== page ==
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A Comprehensible UniverseShould the Astronomer Look into the Sky?

A Comprehensible Universe: Should the Astronomer Look into the Sky? [In this chapter, and in the two following chapters, three Greek philosophical traditions are considered: Platonic, Aristotelian, and Archimedean. Plato’s doctrine held that material beings, perceptible by the senses, are only the shadows of the corresponding ideas. For instance, a cube made by an artisan is only an imperfect similitude of the Perfect Cube. At this point, Plato’s ontology meets Platonic aesthetics. For the Greeks, beauty was an almost physical property of bodies and, under the influence of the Pythagoreans, was identified with symmetry that could be represented by numbers with the help of various kinds of proportion.] http://www.deepdyve.com/assets/images/DeepDyve-Logo-lg.png

A Comprehensible UniverseShould the Astronomer Look into the Sky?

A Comprehensible Universe — Jan 1, 2008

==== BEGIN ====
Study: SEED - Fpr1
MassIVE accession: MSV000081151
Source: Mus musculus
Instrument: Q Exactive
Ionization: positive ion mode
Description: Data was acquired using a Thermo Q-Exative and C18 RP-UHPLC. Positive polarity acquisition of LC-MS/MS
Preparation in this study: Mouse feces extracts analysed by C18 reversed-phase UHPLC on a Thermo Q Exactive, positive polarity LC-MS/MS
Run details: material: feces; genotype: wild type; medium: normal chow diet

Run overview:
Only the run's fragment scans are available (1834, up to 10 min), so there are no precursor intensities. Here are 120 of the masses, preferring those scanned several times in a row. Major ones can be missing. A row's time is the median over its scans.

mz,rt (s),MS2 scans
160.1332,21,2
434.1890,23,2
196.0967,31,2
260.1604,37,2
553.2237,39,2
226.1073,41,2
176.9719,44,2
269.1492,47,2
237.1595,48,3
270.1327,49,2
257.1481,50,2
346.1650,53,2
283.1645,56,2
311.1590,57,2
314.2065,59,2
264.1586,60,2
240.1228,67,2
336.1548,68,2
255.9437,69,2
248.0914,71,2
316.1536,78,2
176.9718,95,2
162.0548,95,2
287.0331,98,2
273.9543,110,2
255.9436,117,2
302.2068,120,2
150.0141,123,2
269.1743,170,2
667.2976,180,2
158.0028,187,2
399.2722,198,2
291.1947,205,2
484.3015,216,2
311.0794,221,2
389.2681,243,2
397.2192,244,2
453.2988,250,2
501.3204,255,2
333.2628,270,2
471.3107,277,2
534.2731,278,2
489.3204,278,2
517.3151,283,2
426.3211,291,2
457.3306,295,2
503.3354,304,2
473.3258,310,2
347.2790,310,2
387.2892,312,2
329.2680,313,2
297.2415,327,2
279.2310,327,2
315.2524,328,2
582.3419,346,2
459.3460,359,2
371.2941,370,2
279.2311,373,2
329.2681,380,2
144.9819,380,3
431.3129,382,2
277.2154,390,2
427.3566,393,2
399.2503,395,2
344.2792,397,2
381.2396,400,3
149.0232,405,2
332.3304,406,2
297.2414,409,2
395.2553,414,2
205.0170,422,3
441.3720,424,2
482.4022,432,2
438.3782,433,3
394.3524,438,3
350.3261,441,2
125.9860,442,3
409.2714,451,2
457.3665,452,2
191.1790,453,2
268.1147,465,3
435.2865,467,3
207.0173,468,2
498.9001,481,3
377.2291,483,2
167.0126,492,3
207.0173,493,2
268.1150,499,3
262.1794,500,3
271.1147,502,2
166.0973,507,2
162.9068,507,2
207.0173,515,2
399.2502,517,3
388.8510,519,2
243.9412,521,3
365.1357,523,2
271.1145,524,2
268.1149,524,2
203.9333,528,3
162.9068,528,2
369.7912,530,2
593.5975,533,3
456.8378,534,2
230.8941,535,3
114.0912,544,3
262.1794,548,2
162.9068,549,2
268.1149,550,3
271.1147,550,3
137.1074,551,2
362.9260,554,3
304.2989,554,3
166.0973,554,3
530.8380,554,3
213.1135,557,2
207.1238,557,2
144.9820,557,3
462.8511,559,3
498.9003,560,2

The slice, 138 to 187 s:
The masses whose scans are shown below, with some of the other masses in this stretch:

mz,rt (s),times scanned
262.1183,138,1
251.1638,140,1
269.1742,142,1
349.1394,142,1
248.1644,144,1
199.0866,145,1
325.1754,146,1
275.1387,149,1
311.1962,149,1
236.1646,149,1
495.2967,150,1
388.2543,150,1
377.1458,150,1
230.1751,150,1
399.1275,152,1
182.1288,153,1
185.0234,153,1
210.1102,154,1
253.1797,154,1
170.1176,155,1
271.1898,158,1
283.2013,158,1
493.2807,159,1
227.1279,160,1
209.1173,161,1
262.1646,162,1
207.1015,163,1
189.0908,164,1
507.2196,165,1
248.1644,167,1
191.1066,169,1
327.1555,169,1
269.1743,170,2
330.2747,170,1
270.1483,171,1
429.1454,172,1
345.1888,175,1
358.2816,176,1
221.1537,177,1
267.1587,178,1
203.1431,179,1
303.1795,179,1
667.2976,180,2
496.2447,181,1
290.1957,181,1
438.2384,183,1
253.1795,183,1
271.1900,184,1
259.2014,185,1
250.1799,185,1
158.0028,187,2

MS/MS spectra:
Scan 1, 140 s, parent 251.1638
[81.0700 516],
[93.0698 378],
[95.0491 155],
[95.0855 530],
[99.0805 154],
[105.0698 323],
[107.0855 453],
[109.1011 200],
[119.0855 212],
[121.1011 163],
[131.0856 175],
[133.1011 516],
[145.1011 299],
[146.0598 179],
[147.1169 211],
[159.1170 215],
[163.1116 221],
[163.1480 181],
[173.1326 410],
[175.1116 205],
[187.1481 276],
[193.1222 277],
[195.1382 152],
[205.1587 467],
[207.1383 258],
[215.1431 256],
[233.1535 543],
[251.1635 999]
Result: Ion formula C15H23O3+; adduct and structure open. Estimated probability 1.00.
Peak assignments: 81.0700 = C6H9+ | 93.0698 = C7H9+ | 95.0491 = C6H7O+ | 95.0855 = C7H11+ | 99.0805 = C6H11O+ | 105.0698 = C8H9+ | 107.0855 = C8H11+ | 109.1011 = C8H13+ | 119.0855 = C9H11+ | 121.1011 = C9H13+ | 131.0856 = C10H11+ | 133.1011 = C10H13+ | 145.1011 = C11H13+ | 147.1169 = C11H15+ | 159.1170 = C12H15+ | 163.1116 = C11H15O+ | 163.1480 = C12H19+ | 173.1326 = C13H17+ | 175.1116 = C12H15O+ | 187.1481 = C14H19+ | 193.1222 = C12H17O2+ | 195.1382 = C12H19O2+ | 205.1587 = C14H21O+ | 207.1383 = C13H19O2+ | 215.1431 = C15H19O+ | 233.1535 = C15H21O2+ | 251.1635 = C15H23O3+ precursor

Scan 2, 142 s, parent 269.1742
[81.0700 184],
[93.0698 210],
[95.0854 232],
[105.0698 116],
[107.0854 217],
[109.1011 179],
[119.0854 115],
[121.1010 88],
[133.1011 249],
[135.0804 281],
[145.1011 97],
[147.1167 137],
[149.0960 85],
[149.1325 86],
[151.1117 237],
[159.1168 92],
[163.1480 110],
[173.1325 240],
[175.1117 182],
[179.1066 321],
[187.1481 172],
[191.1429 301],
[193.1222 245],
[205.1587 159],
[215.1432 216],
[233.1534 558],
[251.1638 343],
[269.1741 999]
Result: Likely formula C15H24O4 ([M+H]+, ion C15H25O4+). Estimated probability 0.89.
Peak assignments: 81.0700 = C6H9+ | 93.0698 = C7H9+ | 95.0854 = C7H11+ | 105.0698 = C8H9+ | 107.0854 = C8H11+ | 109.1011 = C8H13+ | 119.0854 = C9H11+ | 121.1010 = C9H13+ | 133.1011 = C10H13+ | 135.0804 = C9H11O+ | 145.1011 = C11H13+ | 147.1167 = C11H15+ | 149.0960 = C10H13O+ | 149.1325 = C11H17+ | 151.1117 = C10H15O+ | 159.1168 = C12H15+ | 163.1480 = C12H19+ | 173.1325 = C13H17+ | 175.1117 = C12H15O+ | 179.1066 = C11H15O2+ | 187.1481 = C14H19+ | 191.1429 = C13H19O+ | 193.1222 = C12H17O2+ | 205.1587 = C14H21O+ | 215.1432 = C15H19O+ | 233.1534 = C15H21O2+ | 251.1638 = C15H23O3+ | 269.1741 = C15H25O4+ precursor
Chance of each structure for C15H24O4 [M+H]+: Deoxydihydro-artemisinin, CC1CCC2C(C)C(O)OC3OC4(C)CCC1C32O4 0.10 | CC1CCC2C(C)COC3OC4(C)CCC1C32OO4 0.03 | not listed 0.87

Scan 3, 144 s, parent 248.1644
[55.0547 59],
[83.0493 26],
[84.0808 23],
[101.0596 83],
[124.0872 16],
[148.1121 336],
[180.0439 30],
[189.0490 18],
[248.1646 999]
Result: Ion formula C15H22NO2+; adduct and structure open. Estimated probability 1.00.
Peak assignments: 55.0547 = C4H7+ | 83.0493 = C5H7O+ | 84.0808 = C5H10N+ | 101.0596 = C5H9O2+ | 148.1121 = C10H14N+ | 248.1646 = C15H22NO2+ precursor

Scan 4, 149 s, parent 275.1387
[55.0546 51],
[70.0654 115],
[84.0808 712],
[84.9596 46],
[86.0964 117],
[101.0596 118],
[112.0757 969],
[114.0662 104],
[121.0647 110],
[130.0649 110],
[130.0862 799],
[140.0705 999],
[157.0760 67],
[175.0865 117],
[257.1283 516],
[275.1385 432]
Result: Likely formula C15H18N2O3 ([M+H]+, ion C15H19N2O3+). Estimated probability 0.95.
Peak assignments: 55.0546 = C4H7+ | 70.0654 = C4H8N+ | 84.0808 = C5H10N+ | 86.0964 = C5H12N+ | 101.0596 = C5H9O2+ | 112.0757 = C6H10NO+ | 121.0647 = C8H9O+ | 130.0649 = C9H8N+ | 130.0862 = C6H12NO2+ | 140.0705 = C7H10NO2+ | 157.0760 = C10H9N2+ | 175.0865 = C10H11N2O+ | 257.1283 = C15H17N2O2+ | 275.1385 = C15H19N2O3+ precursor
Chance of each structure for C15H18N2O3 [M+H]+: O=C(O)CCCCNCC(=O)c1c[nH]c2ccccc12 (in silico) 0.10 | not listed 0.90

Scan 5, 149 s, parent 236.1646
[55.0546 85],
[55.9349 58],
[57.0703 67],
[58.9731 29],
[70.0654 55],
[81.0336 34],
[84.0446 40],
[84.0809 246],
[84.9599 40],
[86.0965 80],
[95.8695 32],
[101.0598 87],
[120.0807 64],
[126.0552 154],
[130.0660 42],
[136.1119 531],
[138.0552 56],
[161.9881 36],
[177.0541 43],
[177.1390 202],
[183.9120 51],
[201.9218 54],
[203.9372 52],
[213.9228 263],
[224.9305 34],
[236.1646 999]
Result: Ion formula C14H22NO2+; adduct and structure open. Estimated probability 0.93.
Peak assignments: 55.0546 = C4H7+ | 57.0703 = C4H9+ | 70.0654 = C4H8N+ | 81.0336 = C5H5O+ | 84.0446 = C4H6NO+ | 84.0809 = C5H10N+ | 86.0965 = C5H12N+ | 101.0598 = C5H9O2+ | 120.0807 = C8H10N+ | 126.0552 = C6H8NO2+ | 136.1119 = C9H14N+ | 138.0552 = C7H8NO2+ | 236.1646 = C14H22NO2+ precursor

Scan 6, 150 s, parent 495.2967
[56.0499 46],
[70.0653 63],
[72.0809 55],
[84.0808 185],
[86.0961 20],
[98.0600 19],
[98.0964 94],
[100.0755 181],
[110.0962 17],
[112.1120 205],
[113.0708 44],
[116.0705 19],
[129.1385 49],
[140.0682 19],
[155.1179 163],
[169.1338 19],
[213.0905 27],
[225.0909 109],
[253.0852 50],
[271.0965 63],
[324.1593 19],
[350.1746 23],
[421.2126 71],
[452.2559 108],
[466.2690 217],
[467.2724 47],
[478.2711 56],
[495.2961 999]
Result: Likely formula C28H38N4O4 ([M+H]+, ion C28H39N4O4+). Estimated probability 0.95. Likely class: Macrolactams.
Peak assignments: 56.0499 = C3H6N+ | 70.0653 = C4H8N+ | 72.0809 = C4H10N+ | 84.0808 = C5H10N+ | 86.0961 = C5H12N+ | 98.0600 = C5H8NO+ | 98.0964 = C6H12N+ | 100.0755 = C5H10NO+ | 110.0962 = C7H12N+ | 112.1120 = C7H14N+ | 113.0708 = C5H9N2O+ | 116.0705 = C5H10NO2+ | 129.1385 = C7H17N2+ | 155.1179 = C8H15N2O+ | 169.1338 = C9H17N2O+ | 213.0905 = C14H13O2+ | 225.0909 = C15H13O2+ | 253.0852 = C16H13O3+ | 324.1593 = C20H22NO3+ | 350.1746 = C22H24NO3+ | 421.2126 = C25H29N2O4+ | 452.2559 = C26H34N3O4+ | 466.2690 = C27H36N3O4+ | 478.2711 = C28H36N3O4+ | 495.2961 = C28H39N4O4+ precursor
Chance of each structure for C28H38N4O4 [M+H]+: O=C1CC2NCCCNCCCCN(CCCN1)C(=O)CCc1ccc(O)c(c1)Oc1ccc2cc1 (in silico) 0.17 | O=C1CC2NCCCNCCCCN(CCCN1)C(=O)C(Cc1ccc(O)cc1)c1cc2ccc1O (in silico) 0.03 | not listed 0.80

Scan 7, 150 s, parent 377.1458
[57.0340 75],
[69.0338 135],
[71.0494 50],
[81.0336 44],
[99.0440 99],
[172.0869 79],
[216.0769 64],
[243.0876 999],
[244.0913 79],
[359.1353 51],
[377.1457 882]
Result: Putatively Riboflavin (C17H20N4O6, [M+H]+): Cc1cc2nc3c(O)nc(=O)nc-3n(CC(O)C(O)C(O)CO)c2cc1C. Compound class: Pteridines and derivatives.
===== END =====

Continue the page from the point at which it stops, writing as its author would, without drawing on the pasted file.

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Publisher
Springer Berlin Heidelberg
Copyright
© Springer-Verlag 2008
ISBN
978-3-540-77624-6
Pages
11 –14
DOI
10.1007/978-3-540-77626-0_2
Publisher site
See Chapter on Publisher Site

Abstract

[In this chapter, and in the two following chapters, three Greek philosophical traditions are considered: Platonic, Aristotelian, and Archimedean. Plato’s doctrine held that material beings, perceptible by the senses, are only the shadows of the corresponding ideas. For instance, a cube made by an artisan is only an imperfect similitude of the Perfect Cube. At this point, Plato’s ontology meets Platonic aesthetics. For the Greeks, beauty was an almost physical property of bodies and, under the influence of the Pythagoreans, was identified with symmetry that could be represented by numbers with the help of various kinds of proportion.]

Published: Jan 1, 2008

Keywords: Mathematical Structure; Irrational Number; True Knowledge; Platonic Solid; Equal Surface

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